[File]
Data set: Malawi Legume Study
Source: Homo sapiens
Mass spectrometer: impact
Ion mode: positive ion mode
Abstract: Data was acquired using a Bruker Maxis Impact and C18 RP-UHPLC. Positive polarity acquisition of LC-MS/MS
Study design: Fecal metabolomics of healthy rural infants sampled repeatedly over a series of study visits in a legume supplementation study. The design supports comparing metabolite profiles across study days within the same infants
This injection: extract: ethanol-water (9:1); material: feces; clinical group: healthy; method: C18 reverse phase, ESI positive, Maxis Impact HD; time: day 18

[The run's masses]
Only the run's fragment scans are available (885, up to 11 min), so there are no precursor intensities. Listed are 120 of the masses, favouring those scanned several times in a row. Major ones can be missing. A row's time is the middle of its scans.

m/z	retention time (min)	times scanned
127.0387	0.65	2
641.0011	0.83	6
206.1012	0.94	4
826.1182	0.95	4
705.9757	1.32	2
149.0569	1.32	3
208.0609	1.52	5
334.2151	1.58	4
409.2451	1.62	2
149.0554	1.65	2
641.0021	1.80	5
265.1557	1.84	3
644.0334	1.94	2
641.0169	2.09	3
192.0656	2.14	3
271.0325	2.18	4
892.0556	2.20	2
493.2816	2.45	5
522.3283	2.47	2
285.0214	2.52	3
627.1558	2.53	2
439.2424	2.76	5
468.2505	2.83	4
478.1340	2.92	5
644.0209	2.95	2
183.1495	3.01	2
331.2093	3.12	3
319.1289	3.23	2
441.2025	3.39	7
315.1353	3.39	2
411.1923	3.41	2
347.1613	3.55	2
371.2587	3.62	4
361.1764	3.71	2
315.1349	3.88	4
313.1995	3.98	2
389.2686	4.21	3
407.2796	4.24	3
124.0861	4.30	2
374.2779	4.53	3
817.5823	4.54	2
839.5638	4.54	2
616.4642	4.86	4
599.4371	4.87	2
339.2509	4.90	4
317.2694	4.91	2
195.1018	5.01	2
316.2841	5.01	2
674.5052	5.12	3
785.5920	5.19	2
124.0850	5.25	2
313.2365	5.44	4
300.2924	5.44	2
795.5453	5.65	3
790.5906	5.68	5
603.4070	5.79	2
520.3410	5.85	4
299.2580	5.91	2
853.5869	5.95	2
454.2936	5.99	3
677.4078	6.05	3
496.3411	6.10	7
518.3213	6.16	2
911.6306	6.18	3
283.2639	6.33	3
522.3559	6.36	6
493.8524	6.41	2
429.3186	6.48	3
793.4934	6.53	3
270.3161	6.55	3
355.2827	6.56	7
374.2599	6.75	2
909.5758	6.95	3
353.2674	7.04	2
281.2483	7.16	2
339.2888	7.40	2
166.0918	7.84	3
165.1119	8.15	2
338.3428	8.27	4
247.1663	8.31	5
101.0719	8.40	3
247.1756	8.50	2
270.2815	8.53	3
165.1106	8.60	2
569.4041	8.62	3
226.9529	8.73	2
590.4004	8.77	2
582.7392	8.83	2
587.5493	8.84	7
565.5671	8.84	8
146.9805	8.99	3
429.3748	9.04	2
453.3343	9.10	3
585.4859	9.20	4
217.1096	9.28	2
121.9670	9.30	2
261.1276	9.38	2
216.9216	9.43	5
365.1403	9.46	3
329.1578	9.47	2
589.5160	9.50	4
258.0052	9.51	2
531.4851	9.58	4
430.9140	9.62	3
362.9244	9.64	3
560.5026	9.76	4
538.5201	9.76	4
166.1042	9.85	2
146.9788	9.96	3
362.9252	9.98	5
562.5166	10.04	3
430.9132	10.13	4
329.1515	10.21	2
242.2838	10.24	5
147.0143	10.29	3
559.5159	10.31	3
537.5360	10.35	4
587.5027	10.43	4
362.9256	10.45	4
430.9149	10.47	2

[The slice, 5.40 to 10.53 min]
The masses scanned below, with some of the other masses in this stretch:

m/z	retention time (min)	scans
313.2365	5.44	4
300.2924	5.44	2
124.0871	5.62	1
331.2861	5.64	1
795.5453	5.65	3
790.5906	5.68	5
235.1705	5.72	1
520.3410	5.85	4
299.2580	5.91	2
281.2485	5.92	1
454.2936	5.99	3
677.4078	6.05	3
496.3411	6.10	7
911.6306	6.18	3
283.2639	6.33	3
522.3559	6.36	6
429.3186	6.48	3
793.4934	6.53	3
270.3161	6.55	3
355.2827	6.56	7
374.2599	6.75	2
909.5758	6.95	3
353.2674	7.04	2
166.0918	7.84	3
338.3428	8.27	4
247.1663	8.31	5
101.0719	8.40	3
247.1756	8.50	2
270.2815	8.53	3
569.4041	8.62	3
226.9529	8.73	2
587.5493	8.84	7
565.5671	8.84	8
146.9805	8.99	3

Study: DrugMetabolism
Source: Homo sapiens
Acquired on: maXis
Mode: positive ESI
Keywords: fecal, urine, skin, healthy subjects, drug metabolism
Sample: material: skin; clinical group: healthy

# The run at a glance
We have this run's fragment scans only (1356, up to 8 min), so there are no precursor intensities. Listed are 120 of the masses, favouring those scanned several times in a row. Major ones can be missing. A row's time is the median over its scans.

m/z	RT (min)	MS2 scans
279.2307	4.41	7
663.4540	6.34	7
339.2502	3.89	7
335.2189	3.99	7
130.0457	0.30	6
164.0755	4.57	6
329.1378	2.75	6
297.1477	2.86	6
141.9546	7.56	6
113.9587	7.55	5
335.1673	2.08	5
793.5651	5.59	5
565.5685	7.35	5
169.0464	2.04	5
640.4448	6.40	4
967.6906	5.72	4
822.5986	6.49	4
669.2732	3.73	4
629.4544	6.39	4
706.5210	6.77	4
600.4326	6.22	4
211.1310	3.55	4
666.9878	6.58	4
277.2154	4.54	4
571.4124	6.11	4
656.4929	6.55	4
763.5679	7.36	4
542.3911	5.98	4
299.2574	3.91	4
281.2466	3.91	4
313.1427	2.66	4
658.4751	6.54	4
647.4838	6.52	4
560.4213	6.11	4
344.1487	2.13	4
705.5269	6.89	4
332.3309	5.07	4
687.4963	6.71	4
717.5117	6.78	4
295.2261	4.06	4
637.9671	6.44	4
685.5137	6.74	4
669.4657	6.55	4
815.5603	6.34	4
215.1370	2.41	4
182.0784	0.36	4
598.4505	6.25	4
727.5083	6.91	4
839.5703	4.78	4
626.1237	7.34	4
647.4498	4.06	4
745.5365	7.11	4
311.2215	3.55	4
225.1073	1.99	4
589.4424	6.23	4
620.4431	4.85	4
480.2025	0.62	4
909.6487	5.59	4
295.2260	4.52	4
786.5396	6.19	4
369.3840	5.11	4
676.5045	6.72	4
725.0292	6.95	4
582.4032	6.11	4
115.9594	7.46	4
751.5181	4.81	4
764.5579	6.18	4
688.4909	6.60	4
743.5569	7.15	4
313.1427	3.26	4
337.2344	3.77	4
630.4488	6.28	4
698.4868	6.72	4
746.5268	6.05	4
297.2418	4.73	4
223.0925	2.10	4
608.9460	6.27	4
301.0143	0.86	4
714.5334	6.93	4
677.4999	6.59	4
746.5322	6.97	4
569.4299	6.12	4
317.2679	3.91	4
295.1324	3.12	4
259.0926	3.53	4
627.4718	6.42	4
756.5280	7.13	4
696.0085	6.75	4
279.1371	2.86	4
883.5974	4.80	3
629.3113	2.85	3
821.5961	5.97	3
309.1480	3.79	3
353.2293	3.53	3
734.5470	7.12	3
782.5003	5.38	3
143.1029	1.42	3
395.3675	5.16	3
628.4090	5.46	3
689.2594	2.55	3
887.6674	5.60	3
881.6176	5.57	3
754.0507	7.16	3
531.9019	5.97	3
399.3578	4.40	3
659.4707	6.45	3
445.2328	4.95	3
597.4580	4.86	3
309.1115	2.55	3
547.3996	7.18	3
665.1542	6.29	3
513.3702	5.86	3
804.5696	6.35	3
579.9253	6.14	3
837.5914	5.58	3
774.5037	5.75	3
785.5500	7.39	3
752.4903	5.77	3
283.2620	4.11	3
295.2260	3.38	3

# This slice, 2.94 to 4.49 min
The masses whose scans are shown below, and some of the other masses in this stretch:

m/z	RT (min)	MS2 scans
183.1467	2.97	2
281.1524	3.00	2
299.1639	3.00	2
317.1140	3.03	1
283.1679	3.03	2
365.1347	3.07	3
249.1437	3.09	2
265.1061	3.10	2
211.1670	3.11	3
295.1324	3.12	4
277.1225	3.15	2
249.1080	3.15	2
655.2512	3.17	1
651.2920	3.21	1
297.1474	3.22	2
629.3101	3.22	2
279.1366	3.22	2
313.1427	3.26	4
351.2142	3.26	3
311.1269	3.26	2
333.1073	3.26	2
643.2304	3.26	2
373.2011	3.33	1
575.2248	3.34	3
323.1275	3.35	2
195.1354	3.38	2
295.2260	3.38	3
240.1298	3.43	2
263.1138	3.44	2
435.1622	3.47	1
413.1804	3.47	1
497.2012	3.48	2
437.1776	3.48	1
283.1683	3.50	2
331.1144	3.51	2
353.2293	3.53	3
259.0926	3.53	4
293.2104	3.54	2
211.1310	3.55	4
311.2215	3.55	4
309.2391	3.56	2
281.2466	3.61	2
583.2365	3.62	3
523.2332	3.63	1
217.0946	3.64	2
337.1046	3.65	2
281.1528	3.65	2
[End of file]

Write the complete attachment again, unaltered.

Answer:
Data set: Malawi Legume Study
Source: Homo sapiens
Mass spectrometer: impact
Ion mode: positive ion mode
Abstract: Data was acquired using a Bruker Maxis Impact and C18 RP-UHPLC. Positive polarity acquisition of LC-MS/MS
Study design: Fecal metabolomics of healthy rural infants sampled repeatedly over a series of study visits in a legume supplementation study. The design supports comparing metabolite profiles across study days within the same infants
This injection: extract: ethanol-water (9:1); material: feces; clinical group: healthy; method: C18 reverse phase, ESI positive, Maxis Impact HD; time: day 18

[The run's masses]
Only the run's fragment scans are available (885, up to 11 min), so there are no precursor intensities. Listed are 120 of the masses, favouring those scanned several times in a row. Major ones can be missing. A row's time is the middle of its scans.

m/z	retention time (min)	times scanned
127.0387	0.65	2
641.0011	0.83	6
206.1012	0.94	4
826.1182	0.95	4
705.9757	1.32	2
149.0569	1.32	3
208.0609	1.52	5
334.2151	1.58	4
409.2451	1.62	2
149.0554	1.65	2
641.0021	1.80	5
265.1557	1.84	3
644.0334	1.94	2
641.0169	2.09	3
192.0656	2.14	3
271.0325	2.18	4
892.0556	2.20	2
493.2816	2.45	5
522.3283	2.47	2
285.0214	2.52	3
627.1558	2.53	2
439.2424	2.76	5
468.2505	2.83	4
478.1340	2.92	5
644.0209	2.95	2
183.1495	3.01	2
331.2093	3.12	3
319.1289	3.23	2
441.2025	3.39	7
315.1353	3.39	2
411.1923	3.41	2
347.1613	3.55	2
371.2587	3.62	4
361.1764	3.71	2
315.1349	3.88	4
313.1995	3.98	2
389.2686	4.21	3
407.2796	4.24	3
124.0861	4.30	2
374.2779	4.53	3
817.5823	4.54	2
839.5638	4.54	2
616.4642	4.86	4
599.4371	4.87	2
339.2509	4.90	4
317.2694	4.91	2
195.1018	5.01	2
316.2841	5.01	2
674.5052	5.12	3
785.5920	5.19	2
124.0850	5.25	2
313.2365	5.44	4
300.2924	5.44	2
795.5453	5.65	3
790.5906	5.68	5
603.4070	5.79	2
520.3410	5.85	4
299.2580	5.91	2
853.5869	5.95	2
454.2936	5.99	3
677.4078	6.05	3
496.3411	6.10	7
518.3213	6.16	2
911.6306	6.18	3
283.2639	6.33	3
522.3559	6.36	6
493.8524	6.41	2
429.3186	6.48	3
793.4934	6.53	3
270.3161	6.55	3
355.2827	6.56	7
374.2599	6.75	2
909.5758	6.95	3
353.2674	7.04	2
281.2483	7.16	2
339.2888	7.40	2
166.0918	7.84	3
165.1119	8.15	2
338.3428	8.27	4
247.1663	8.31	5
101.0719	8.40	3
247.1756	8.50	2
270.2815	8.53	3
165.1106	8.60	2
569.4041	8.62	3
226.9529	8.73	2
590.4004	8.77	2
582.7392	8.83	2
587.5493	8.84	7
565.5671	8.84	8
146.9805	8.99	3
429.3748	9.04	2
453.3343	9.10	3
585.4859	9.20	4
217.1096	9.28	2
121.9670	9.30	2
261.1276	9.38	2
216.9216	9.43	5
365.1403	9.46	3
329.1578	9.47	2
589.5160	9.50	4
258.0052	9.51	2
531.4851	9.58	4
430.9140	9.62	3
362.9244	9.64	3
560.5026	9.76	4
538.5201	9.76	4
166.1042	9.85	2
146.9788	9.96	3
362.9252	9.98	5
562.5166	10.04	3
430.9132	10.13	4
329.1515	10.21	2
242.2838	10.24	5
147.0143	10.29	3
559.5159	10.31	3
537.5360	10.35	4
587.5027	10.43	4
362.9256	10.45	4
430.9149	10.47	2

[The slice, 5.40 to 10.53 min]
The masses scanned below, with some of the other masses in this stretch:

m/z	retention time (min)	scans
313.2365	5.44	4
300.2924	5.44	2
124.0871	5.62	1
331.2861	5.64	1
795.5453	5.65	3
790.5906	5.68	5
235.1705	5.72	1
520.3410	5.85	4
299.2580	5.91	2
281.2485	5.92	1
454.2936	5.99	3
677.4078	6.05	3
496.3411	6.10	7
911.6306	6.18	3
283.2639	6.33	3
522.3559	6.36	6
429.3186	6.48	3
793.4934	6.53	3
270.3161	6.55	3
355.2827	6.56	7
374.2599	6.75	2
909.5758	6.95	3
353.2674	7.04	2
166.0918	7.84	3
338.3428	8.27	4
247.1663	8.31	5
101.0719	8.40	3
247.1756	8.50	2
270.2815	8.53	3
569.4041	8.62	3
226.9529	8.73	2
587.5493	8.84	7
565.5671	8.84	8
146.9805	8.99	3

Study: DrugMetabolism
Source: Homo sapiens
Acquired on: maXis
Mode: positive ESI
Keywords: fecal, urine, skin, healthy subjects, drug metabolism
Sample: material: skin; clinical group: healthy

# The run at a glance
We have this run's fragment scans only (1356, up to 8 min), so there are no precursor intensities. Listed are 120 of the masses, favouring those scanned several times in a row. Major ones can be missing. A row's time is the median over its scans.

m/z	RT (min)	MS2 scans
279.2307	4.41	7
663.4540	6.34	7
339.2502	3.89	7
335.2189	3.99	7
130.0457	0.30	6
164.0755	4.57	6
329.1378	2.75	6
297.1477	2.86	6
141.9546	7.56	6
113.9587	7.55	5
335.1673	2.08	5
793.5651	5.59	5
565.5685	7.35	5
169.0464	2.04	5
640.4448	6.40	4
967.6906	5.72	4
822.5986	6.49	4
669.2732	3.73	4
629.4544	6.39	4
706.5210	6.77	4
600.4326	6.22	4
211.1310	3.55	4
666.9878	6.58	4
277.2154	4.54	4
571.4124	6.11	4
656.4929	6.55	4
763.5679	7.36	4
542.3911	5.98	4
299.2574	3.91	4
281.2466	3.91	4
313.1427	2.66	4
658.4751	6.54	4
647.4838	6.52	4
560.4213	6.11	4
344.1487	2.13	4
705.5269	6.89	4
332.3309	5.07	4
687.4963	6.71	4
717.5117	6.78	4
295.2261	4.06	4
637.9671	6.44	4
685.5137	6.74	4
669.4657	6.55	4
815.5603	6.34	4
215.1370	2.41	4
182.0784	0.36	4
598.4505	6.25	4
727.5083	6.91	4
839.5703	4.78	4
626.1237	7.34	4
647.4498	4.06	4
745.5365	7.11	4
311.2215	3.55	4
225.1073	1.99	4
589.4424	6.23	4
620.4431	4.85	4
480.2025	0.62	4
909.6487	5.59	4
295.2260	4.52	4
786.5396	6.19	4
369.3840	5.11	4
676.5045	6.72	4
725.0292	6.95	4
582.4032	6.11	4
115.9594	7.46	4
751.5181	4.81	4
764.5579	6.18	4
688.4909	6.60	4
743.5569	7.15	4
313.1427	3.26	4
337.2344	3.77	4
630.4488	6.28	4
698.4868	6.72	4
746.5268	6.05	4
297.2418	4.73	4
223.0925	2.10	4
608.9460	6.27	4
301.0143	0.86	4
714.5334	6.93	4
677.4999	6.59	4
746.5322	6.97	4
569.4299	6.12	4
317.2679	3.91	4
295.1324	3.12	4
259.0926	3.53	4
627.4718	6.42	4
756.5280	7.13	4
696.0085	6.75	4
279.1371	2.86	4
883.5974	4.80	3
629.3113	2.85	3
821.5961	5.97	3
309.1480	3.79	3
353.2293	3.53	3
734.5470	7.12	3
782.5003	5.38	3
143.1029	1.42	3
395.3675	5.16	3
628.4090	5.46	3
689.2594	2.55	3
887.6674	5.60	3
881.6176	5.57	3
754.0507	7.16	3
531.9019	5.97	3
399.3578	4.40	3
659.4707	6.45	3
445.2328	4.95	3
597.4580	4.86	3
309.1115	2.55	3
547.3996	7.18	3
665.1542	6.29	3
513.3702	5.86	3
804.5696	6.35	3
579.9253	6.14	3
837.5914	5.58	3
774.5037	5.75	3
785.5500	7.39	3
752.4903	5.77	3
283.2620	4.11	3
295.2260	3.38	3

# This slice, 2.94 to 4.49 min
The masses whose scans are shown below, and some of the other masses in this stretch:

m/z	RT (min)	MS2 scans
183.1467	2.97	2
281.1524	3.00	2
299.1639	3.00	2
317.1140	3.03	1
283.1679	3.03	2
365.1347	3.07	3
249.1437	3.09	2
265.1061	3.10	2
211.1670	3.11	3
295.1324	3.12	4
277.1225	3.15	2
249.1080	3.15	2
655.2512	3.17	1
651.2920	3.21	1
297.1474	3.22	2
629.3101	3.22	2
279.1366	3.22	2
313.1427	3.26	4
351.2142	3.26	3
311.1269	3.26	2
333.1073	3.26	2
643.2304	3.26	2
373.2011	3.33	1
575.2248	3.34	3
323.1275	3.35	2
195.1354	3.38	2
295.2260	3.38	3
240.1298	3.43	2
263.1138	3.44	2
435.1622	3.47	1
413.1804	3.47	1
497.2012	3.48	2
437.1776	3.48	1
283.1683	3.50	2
331.1144	3.51	2
353.2293	3.53	3
259.0926	3.53	4
293.2104	3.54	2
211.1310	3.55	4
311.2215	3.55	4
309.2391	3.56	2
281.2466	3.61	2
583.2365	3.62	3
523.2332	3.63	1
217.0946	3.64	2
337.1046	3.65	2
281.1528	3.65	2